Quality of acute myocardial infarction care and outcomes in 33,997 patients aged 80 years or older: findings from Get With The Guidelines-Coronary Artery Disease (GWTG-CAD).

Published

Journal Article

OBJECTIVES: To determine the adherence to national guidelines and in-hospital mortality of older patients with acute myocardial infarction (AMI) using a national database. BACKGROUND: Prior studies have demonstrated that older patients are less likely to receive evidence-based therapies. METHODS: Using data from the GWTG-CAD, we examined care and in-hospital outcomes among AMI patients treated at 416 US centers from 2000 to 2009. Evidence-based medical therapy, other quality measures, and in-hospital post-AMI mortality were analyzed. RESULTS: A total of 156,677 patients were included in the study; 21.7% (n = 33,997) were aged ≥80 years, 33.0% (n = 51,773) 65 to 79 years, and 45.3% (n = 70,907) 18 to 64 years. Older patients had higher prevalence of comorbidities compared to younger patients. Overall, compliance with evidence-based medical treatment upon admission and discharge was high, but age-related differences in care were seen for most measures. After multivariate adjustment, the mortality of the patients aged ≥80 years was substantially higher compared to the youngest cohort (adjusted OR 3.4, 95% CI 3.2-3.8, P < .0001). There were substantial improvements in AMI quality measures over time in each age group. CONCLUSIONS: Among AMI patients aged ≥80 years, the use of evidence-based therapies was high and significant improvements over time have been observed in a national quality improvement program. Nevertheless, there remain important age-related gaps in care and outcomes, suggesting opportunities exist to improve prognosis in this high-risk population.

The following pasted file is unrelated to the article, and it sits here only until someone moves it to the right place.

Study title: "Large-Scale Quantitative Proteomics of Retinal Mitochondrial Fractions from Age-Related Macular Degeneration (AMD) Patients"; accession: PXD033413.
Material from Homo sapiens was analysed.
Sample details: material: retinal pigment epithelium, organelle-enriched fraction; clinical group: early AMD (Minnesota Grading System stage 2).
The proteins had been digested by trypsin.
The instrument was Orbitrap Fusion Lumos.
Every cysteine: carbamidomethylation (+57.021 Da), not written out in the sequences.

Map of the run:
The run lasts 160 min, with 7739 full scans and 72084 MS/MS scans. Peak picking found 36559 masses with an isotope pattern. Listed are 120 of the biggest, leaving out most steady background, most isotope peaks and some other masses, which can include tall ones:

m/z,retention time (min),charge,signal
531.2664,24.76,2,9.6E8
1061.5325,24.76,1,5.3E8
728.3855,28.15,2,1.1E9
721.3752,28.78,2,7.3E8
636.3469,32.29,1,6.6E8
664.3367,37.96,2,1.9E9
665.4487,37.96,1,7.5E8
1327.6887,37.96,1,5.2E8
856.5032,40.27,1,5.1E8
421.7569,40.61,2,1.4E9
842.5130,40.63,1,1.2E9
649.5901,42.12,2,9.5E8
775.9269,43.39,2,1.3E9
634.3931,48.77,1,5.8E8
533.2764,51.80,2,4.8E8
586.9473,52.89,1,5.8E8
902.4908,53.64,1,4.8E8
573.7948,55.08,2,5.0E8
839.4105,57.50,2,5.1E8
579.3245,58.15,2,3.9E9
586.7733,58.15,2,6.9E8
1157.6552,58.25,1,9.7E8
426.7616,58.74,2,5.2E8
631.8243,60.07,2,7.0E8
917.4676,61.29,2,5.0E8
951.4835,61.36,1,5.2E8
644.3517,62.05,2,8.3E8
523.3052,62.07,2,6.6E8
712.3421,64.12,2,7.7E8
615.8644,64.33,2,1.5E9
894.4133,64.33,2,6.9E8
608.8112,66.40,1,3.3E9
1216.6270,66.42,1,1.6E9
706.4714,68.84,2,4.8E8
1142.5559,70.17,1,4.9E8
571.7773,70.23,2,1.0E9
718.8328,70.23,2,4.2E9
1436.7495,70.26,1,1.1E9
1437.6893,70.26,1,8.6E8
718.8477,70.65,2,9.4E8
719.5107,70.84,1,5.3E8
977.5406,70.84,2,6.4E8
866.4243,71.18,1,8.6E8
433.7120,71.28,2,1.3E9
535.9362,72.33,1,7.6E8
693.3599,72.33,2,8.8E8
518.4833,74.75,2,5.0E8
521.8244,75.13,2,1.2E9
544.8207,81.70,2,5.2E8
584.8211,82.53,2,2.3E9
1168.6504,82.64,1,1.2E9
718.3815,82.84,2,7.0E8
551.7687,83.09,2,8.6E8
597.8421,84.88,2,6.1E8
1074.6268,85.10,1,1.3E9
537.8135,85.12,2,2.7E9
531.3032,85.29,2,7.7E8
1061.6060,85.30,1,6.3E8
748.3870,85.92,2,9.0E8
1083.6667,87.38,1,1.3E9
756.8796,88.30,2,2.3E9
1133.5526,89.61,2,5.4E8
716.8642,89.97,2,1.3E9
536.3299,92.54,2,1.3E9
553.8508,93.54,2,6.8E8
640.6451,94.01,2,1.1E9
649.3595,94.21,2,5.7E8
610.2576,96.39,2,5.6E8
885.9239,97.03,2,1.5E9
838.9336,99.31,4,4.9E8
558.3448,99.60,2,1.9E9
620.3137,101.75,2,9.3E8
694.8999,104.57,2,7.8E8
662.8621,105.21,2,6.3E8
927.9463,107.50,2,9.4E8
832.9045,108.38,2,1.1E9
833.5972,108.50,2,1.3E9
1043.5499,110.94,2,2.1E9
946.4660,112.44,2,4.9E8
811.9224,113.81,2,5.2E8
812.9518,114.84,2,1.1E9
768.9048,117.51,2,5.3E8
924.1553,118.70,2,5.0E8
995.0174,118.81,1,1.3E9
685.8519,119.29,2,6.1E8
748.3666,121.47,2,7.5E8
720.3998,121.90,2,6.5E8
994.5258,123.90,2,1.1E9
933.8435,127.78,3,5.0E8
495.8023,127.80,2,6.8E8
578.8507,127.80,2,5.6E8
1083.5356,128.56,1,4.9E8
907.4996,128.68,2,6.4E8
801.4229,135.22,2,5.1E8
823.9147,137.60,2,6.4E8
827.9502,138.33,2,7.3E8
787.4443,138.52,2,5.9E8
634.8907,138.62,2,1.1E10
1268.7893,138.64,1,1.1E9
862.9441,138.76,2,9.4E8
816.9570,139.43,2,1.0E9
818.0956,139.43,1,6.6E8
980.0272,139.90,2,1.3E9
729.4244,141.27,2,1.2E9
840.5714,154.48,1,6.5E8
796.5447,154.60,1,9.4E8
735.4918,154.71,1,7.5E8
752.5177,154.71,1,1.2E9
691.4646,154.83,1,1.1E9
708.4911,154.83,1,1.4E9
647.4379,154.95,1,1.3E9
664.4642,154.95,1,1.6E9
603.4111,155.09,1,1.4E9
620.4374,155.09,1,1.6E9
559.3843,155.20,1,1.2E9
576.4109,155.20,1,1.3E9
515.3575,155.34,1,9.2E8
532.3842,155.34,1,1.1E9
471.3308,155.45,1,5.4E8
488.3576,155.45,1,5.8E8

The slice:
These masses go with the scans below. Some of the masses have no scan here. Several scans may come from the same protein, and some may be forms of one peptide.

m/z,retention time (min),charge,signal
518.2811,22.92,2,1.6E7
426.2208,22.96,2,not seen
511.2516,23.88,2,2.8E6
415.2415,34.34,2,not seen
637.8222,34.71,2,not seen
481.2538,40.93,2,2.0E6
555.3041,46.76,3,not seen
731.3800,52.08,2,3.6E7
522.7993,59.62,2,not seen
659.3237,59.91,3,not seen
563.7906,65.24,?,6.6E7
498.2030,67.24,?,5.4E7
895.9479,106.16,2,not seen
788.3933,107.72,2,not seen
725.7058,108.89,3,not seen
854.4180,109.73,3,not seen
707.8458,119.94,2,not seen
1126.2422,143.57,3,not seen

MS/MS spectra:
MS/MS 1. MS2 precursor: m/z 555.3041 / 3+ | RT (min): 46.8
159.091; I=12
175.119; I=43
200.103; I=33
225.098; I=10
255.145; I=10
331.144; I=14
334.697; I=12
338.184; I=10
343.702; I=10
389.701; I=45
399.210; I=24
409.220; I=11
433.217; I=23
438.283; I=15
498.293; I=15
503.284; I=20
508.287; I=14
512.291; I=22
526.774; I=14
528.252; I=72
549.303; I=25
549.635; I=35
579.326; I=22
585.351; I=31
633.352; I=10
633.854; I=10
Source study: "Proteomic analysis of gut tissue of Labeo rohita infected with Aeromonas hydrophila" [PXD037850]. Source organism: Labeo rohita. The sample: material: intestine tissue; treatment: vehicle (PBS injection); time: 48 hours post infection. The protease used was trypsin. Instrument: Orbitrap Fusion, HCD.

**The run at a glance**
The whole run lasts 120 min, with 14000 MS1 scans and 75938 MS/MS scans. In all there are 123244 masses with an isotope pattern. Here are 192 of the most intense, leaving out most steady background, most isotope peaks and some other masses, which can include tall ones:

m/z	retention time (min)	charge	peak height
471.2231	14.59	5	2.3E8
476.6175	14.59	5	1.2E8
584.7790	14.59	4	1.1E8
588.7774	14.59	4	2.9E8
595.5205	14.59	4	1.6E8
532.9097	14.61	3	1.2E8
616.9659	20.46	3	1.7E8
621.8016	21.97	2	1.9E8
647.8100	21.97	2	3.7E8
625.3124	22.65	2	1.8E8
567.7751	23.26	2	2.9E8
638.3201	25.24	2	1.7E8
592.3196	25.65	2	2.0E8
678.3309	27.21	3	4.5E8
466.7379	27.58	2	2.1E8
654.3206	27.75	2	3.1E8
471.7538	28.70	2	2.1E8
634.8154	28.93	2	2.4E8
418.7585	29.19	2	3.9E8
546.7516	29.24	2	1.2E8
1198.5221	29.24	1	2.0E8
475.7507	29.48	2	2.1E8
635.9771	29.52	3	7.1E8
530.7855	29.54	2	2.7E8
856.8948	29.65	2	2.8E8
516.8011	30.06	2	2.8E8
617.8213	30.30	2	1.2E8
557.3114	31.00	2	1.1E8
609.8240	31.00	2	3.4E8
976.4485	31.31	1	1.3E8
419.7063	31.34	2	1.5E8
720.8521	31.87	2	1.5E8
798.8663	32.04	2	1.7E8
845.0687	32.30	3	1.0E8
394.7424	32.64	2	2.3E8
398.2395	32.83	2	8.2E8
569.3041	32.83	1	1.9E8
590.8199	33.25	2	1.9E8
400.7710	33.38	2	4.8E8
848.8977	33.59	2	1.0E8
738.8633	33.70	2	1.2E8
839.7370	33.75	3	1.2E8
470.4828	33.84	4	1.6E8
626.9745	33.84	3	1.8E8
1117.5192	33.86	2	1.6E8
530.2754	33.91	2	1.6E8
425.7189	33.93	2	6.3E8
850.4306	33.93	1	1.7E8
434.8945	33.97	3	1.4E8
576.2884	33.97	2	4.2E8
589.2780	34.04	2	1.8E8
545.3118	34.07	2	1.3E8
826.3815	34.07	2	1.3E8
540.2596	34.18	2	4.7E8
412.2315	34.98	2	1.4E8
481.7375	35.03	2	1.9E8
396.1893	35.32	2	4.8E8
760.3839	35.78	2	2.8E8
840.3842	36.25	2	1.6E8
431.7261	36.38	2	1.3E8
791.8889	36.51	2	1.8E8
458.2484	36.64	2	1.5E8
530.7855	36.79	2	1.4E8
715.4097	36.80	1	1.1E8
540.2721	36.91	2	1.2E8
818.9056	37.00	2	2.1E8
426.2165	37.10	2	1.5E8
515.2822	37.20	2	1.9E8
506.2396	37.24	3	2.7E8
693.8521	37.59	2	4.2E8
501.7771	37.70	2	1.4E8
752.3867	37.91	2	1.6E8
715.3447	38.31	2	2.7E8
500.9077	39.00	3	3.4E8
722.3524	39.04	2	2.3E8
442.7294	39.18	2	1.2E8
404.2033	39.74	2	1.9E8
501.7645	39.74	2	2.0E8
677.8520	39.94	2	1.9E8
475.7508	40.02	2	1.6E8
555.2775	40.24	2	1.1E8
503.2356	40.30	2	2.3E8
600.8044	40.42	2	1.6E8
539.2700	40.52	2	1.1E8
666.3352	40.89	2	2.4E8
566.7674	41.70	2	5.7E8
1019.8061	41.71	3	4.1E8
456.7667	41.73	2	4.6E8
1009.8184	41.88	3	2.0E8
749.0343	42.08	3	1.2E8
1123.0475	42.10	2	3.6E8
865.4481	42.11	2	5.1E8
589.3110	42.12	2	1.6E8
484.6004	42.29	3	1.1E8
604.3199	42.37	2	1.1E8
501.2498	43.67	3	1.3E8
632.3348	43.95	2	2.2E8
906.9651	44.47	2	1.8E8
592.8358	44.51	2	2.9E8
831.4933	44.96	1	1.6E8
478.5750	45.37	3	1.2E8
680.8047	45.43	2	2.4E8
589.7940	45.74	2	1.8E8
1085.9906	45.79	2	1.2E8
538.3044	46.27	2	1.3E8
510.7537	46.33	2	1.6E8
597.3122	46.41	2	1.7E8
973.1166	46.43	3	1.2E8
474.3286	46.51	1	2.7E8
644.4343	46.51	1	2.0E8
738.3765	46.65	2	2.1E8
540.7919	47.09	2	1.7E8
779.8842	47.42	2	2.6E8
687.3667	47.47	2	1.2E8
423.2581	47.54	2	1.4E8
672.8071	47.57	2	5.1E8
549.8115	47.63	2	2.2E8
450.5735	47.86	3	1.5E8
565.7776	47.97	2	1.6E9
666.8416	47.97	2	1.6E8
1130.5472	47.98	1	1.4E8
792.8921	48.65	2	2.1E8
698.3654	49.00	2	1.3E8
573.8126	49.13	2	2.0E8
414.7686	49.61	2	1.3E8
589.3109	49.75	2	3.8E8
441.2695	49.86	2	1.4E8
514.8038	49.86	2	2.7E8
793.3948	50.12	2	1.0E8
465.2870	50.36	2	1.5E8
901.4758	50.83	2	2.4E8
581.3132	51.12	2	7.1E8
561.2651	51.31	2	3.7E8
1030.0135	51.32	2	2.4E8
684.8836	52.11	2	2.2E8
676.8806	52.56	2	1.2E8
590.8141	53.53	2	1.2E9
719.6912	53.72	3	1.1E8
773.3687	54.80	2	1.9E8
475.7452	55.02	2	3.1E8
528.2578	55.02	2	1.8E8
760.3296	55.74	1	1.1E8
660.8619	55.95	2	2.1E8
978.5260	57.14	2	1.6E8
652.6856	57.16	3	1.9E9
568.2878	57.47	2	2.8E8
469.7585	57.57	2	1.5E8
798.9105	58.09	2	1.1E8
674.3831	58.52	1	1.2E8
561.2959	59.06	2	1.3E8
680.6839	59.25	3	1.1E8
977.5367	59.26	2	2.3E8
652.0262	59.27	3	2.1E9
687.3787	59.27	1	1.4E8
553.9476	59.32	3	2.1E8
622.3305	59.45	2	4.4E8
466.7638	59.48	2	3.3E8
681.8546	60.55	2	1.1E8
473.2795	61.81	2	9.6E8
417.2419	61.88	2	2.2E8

Full Text

Duke Authors

Cited Authors

  • Medina, HM; Cannon, CP; Zhao, X; Hernandez, AF; Bhatt, DL; Peterson, ED; Liang, L; Fonarow, GC

Published Date

  • August 2011

Published In

Volume / Issue

  • 162 / 2

Start / End Page

  • 283 - 290.e2

PubMed ID

  • 21835289

Pubmed Central ID

  • 21835289

Electronic International Standard Serial Number (EISSN)

  • 1097-6744

International Standard Serial Number (ISSN)

  • 0002-8703

Digital Object Identifier (DOI)

  • 10.1016/j.ahj.2011.04.017

Language

  • eng